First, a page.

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Life and Matter A Criticism of Professor Haeckel's 'Riddle of the Universe'   By: (1851-1940)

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"'Attraction' and 'repulsion' seem to be the sources of will that momentous element of the soul which determines the character of the individual" (p. 45).

"The positive ponderable matter, the element with the feeling of like or desire, is continually striving to complete the process of condensation, and thus collecting an enormous amount of potential energy; the negative imponderable matter, on the other hand, offers a perpetual and equal resistance to the further increase of its strain and of the feeling of dislike connected therewith, and thus gathers the utmost amount of actual energy.

"I think that this pyknotic theory of substance will prove more acceptable to every biologist who is convinced of the unity of nature than the kinetic theory which prevails in physics to day" (p. 78).

In other words, he appeals to a presumed sentiment of biologists against the knowledge of the physicist in his own sphere a strange attitude for a man of science. After this it is less surprising to find him ignoring the elementary axiom that "action and reaction are equal and opposite," i.e. that internal forces can have no motive power on a body as a whole, and making the grotesque assertion that matter is moved, not by external forces, but by internal likes and desires:

"I must lay down the following theses, which are involved in Vogt's pyknotic theory, as indispensable for a truly monistic view of substance, and one that covers the whole field of organic and inorganic nature:

"1. The two fundamental forms of substance, ponderable matter and ether, are not dead and only moved by extrinsic force, but they are endowed with sensation and will (though, naturally, of the lowest grade); they experience an inclination for condensation, a dislike of strain; they strive after the one and struggle against the other" (p. 78).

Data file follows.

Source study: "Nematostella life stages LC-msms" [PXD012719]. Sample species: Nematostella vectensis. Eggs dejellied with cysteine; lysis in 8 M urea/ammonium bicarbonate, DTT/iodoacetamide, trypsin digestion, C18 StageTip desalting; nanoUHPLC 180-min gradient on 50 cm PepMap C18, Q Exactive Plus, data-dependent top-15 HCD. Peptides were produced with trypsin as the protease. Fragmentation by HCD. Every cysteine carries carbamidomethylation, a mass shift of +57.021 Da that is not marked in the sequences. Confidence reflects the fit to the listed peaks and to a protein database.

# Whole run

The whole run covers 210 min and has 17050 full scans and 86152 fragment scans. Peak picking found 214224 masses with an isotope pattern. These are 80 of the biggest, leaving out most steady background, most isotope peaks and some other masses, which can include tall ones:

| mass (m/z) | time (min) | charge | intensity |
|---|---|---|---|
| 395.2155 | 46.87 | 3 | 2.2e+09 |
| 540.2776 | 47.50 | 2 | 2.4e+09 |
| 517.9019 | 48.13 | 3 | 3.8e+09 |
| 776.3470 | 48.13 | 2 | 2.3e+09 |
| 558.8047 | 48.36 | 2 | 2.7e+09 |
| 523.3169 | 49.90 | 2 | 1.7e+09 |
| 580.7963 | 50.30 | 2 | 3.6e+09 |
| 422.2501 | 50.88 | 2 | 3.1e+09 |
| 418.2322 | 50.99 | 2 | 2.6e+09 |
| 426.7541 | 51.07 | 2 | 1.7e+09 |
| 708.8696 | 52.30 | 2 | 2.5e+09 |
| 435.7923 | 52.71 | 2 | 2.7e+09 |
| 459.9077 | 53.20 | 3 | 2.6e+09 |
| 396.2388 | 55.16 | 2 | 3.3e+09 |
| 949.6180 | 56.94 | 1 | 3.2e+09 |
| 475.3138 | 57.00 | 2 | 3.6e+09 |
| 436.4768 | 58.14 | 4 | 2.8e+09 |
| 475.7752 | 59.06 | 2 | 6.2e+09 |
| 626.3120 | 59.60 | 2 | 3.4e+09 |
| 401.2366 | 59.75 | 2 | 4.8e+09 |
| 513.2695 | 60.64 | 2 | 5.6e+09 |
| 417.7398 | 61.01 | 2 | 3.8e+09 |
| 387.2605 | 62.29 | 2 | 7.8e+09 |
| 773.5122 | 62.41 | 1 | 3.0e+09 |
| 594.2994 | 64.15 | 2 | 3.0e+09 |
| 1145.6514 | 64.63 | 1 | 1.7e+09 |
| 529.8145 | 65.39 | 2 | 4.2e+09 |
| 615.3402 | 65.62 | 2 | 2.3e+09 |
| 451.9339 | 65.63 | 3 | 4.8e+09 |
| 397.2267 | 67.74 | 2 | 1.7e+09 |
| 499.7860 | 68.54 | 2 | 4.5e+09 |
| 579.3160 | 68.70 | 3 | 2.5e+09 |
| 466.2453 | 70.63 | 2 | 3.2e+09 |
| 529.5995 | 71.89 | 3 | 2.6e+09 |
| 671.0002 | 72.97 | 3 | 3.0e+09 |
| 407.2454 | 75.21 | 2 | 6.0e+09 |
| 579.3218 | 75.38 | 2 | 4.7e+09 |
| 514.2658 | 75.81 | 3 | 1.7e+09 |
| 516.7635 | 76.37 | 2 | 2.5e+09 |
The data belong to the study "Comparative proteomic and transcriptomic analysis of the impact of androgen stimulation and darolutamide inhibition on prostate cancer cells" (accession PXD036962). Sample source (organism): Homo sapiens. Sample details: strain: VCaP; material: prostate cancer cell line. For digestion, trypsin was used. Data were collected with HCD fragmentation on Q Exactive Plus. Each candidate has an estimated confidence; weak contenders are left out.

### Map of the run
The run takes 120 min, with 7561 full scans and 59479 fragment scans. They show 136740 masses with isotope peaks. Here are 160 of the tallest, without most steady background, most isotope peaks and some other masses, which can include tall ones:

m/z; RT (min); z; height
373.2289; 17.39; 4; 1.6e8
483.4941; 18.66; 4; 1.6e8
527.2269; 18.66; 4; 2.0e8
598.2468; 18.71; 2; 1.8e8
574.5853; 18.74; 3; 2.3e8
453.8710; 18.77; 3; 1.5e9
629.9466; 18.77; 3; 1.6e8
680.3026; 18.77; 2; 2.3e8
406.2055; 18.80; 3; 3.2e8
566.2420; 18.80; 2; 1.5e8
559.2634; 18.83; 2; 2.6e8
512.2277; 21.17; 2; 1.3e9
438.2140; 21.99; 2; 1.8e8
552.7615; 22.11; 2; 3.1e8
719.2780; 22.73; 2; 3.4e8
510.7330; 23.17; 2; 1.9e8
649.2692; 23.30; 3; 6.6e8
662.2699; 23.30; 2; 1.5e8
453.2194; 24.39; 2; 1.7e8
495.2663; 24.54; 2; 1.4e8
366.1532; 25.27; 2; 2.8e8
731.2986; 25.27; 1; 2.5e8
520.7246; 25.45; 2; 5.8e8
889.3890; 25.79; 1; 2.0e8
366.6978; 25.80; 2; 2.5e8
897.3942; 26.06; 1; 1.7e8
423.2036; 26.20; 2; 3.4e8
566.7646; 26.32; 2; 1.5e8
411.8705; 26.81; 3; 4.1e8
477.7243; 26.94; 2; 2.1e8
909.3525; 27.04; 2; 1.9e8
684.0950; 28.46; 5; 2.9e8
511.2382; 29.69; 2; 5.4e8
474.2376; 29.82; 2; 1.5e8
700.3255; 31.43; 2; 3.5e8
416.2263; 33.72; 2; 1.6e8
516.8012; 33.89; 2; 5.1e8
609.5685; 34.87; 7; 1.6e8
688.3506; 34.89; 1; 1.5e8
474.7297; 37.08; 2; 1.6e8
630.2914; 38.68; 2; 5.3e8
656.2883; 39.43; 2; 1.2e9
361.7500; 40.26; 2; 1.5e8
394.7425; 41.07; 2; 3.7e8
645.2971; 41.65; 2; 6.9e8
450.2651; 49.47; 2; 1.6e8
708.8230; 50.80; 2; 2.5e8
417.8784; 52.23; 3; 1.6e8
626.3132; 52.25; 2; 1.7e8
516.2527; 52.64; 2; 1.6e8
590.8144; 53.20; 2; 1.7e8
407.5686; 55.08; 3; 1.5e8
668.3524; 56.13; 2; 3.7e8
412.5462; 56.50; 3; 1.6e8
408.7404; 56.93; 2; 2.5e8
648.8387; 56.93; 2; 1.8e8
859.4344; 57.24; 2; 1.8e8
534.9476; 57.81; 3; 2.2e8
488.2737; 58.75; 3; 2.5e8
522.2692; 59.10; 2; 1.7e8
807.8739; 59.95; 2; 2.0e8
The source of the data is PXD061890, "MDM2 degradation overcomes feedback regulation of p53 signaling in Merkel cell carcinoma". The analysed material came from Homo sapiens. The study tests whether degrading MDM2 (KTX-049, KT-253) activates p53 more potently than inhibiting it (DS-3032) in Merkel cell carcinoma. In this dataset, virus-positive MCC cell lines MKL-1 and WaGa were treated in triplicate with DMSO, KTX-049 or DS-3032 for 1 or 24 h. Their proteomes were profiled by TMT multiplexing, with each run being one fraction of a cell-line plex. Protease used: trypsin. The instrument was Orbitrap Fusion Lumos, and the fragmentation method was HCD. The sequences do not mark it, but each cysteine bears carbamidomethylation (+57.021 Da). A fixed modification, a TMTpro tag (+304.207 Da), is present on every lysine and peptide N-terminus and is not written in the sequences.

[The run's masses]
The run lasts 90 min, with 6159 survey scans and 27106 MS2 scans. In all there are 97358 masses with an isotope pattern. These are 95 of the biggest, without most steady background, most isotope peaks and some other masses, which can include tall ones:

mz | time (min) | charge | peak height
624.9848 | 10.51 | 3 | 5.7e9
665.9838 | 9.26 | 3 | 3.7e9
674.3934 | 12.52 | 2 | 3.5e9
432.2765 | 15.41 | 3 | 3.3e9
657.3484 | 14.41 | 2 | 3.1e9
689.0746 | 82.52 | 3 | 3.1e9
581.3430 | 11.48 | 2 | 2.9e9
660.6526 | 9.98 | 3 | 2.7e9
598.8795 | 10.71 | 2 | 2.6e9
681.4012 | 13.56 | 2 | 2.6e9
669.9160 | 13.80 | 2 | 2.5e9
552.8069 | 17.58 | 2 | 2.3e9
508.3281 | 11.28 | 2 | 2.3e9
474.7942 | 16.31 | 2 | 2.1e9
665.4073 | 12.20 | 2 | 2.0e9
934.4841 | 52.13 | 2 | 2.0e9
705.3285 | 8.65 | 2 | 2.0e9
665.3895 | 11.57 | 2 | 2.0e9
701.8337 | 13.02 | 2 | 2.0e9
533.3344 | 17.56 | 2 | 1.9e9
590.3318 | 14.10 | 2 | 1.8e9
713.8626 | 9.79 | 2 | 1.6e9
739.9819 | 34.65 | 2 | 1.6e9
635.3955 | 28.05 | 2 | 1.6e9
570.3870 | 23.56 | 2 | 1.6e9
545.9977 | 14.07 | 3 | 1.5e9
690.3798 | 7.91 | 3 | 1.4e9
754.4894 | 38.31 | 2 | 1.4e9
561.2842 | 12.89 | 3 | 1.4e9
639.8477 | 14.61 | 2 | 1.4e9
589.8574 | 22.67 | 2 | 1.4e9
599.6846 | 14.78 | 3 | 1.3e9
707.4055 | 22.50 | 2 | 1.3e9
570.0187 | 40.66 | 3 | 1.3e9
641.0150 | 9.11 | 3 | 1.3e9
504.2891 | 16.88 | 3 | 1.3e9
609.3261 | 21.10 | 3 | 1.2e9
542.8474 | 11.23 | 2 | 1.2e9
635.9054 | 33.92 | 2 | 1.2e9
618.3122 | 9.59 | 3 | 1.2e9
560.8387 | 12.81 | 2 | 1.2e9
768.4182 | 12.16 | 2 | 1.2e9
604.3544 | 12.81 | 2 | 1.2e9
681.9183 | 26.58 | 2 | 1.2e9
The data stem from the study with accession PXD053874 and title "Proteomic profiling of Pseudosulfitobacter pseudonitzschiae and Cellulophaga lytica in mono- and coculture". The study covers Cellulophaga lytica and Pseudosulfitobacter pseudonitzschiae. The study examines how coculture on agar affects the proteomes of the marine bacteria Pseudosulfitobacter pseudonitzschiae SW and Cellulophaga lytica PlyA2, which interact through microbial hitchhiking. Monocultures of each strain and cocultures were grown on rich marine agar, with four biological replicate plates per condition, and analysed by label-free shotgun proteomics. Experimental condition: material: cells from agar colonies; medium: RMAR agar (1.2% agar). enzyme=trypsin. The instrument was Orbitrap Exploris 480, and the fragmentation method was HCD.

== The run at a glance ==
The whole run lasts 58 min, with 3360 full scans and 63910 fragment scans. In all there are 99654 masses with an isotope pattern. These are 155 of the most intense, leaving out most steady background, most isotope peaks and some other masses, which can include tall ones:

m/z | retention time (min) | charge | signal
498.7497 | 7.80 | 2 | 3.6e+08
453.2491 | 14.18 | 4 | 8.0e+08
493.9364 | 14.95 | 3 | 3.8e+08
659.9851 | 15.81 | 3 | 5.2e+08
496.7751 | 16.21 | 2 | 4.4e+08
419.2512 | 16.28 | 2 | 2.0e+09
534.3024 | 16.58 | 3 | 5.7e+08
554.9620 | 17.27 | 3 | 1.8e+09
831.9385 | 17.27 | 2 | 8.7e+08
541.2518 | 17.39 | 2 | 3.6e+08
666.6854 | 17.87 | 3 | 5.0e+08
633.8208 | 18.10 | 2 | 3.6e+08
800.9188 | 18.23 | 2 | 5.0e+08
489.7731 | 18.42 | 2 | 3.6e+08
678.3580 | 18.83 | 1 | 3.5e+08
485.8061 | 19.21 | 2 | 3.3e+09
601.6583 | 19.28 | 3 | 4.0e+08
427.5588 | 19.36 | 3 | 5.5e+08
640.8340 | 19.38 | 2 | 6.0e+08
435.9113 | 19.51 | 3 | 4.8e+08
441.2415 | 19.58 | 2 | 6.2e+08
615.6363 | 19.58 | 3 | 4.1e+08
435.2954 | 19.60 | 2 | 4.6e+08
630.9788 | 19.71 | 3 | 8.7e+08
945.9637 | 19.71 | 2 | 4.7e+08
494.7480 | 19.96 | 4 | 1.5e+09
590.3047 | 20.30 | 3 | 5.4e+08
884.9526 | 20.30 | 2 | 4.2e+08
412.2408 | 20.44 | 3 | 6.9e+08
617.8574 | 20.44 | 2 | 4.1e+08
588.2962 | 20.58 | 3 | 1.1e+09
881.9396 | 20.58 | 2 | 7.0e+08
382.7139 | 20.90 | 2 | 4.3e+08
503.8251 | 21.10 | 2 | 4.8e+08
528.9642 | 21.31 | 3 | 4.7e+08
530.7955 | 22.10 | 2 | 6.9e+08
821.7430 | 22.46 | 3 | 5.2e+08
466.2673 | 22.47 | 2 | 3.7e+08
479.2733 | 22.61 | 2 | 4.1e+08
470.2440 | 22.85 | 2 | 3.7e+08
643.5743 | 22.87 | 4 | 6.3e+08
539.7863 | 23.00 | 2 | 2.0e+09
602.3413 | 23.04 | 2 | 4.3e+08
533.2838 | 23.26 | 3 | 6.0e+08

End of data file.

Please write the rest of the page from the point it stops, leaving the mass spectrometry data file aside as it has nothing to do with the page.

My desire is to criticise politely, and hence I refrain from characterising this sentence as a physicist should.

"Every shade of inclination, from complete indifference to the fiercest passion, is exemplified in the chemical relation of the various elements towards each other" (p. 79).

"On those phenomena we base our conviction that even the atom is not without a rudimentary form of sensation and will, or, as it is better expressed, of feeling ( ├Žsthesis ) and inclination ( tropesis ) that is, a universal 'soul' of the simplest character" (p. 80).

"I gave the outlines of cellular psychology in 1866 in my paper on 'Cell souls and Soul cells'" (p. 63).

Thus, then, in order to explain life and mind and consciousness by means of matter, all that is done is to assume that matter possesses these unexplained attributes.

What the full meaning of that may be, and whether there be any philosophic justification for any such idea, is a matter on which I will not now express an opinion; but, at any rate, as it stands, it is not science, and its formulation gives no sort of conception of what life and will and consciousness really are.

Even if it were true, it contains nothing whatever in the nature of explanation: it recognises the inexplicable, and relegates it to the atoms, where it seems to hope that further quest may cease. Instead of tackling the difficulty where it actually occurs; instead of associating life, will, and consciousness with the organisms in which they are actually in experience found, these ideas are foisted into the atoms of matter; and then the properties which have been conferred on the atoms are denied in all essential reality to the fully developed organisms which those atoms help to compose!

I show later on (Chapters V. and X.) that there is no necessary justification for assuming that a phenomenon exhibited by an aggregate of particles must be possessed by the ingredients of which it is composed; on the contrary, wholly new properties may make their appearance simply by aggregation; though I admit that such a proposition is by no means obvious, and that it may be a legitimate subject for controversy... Continue reading book >>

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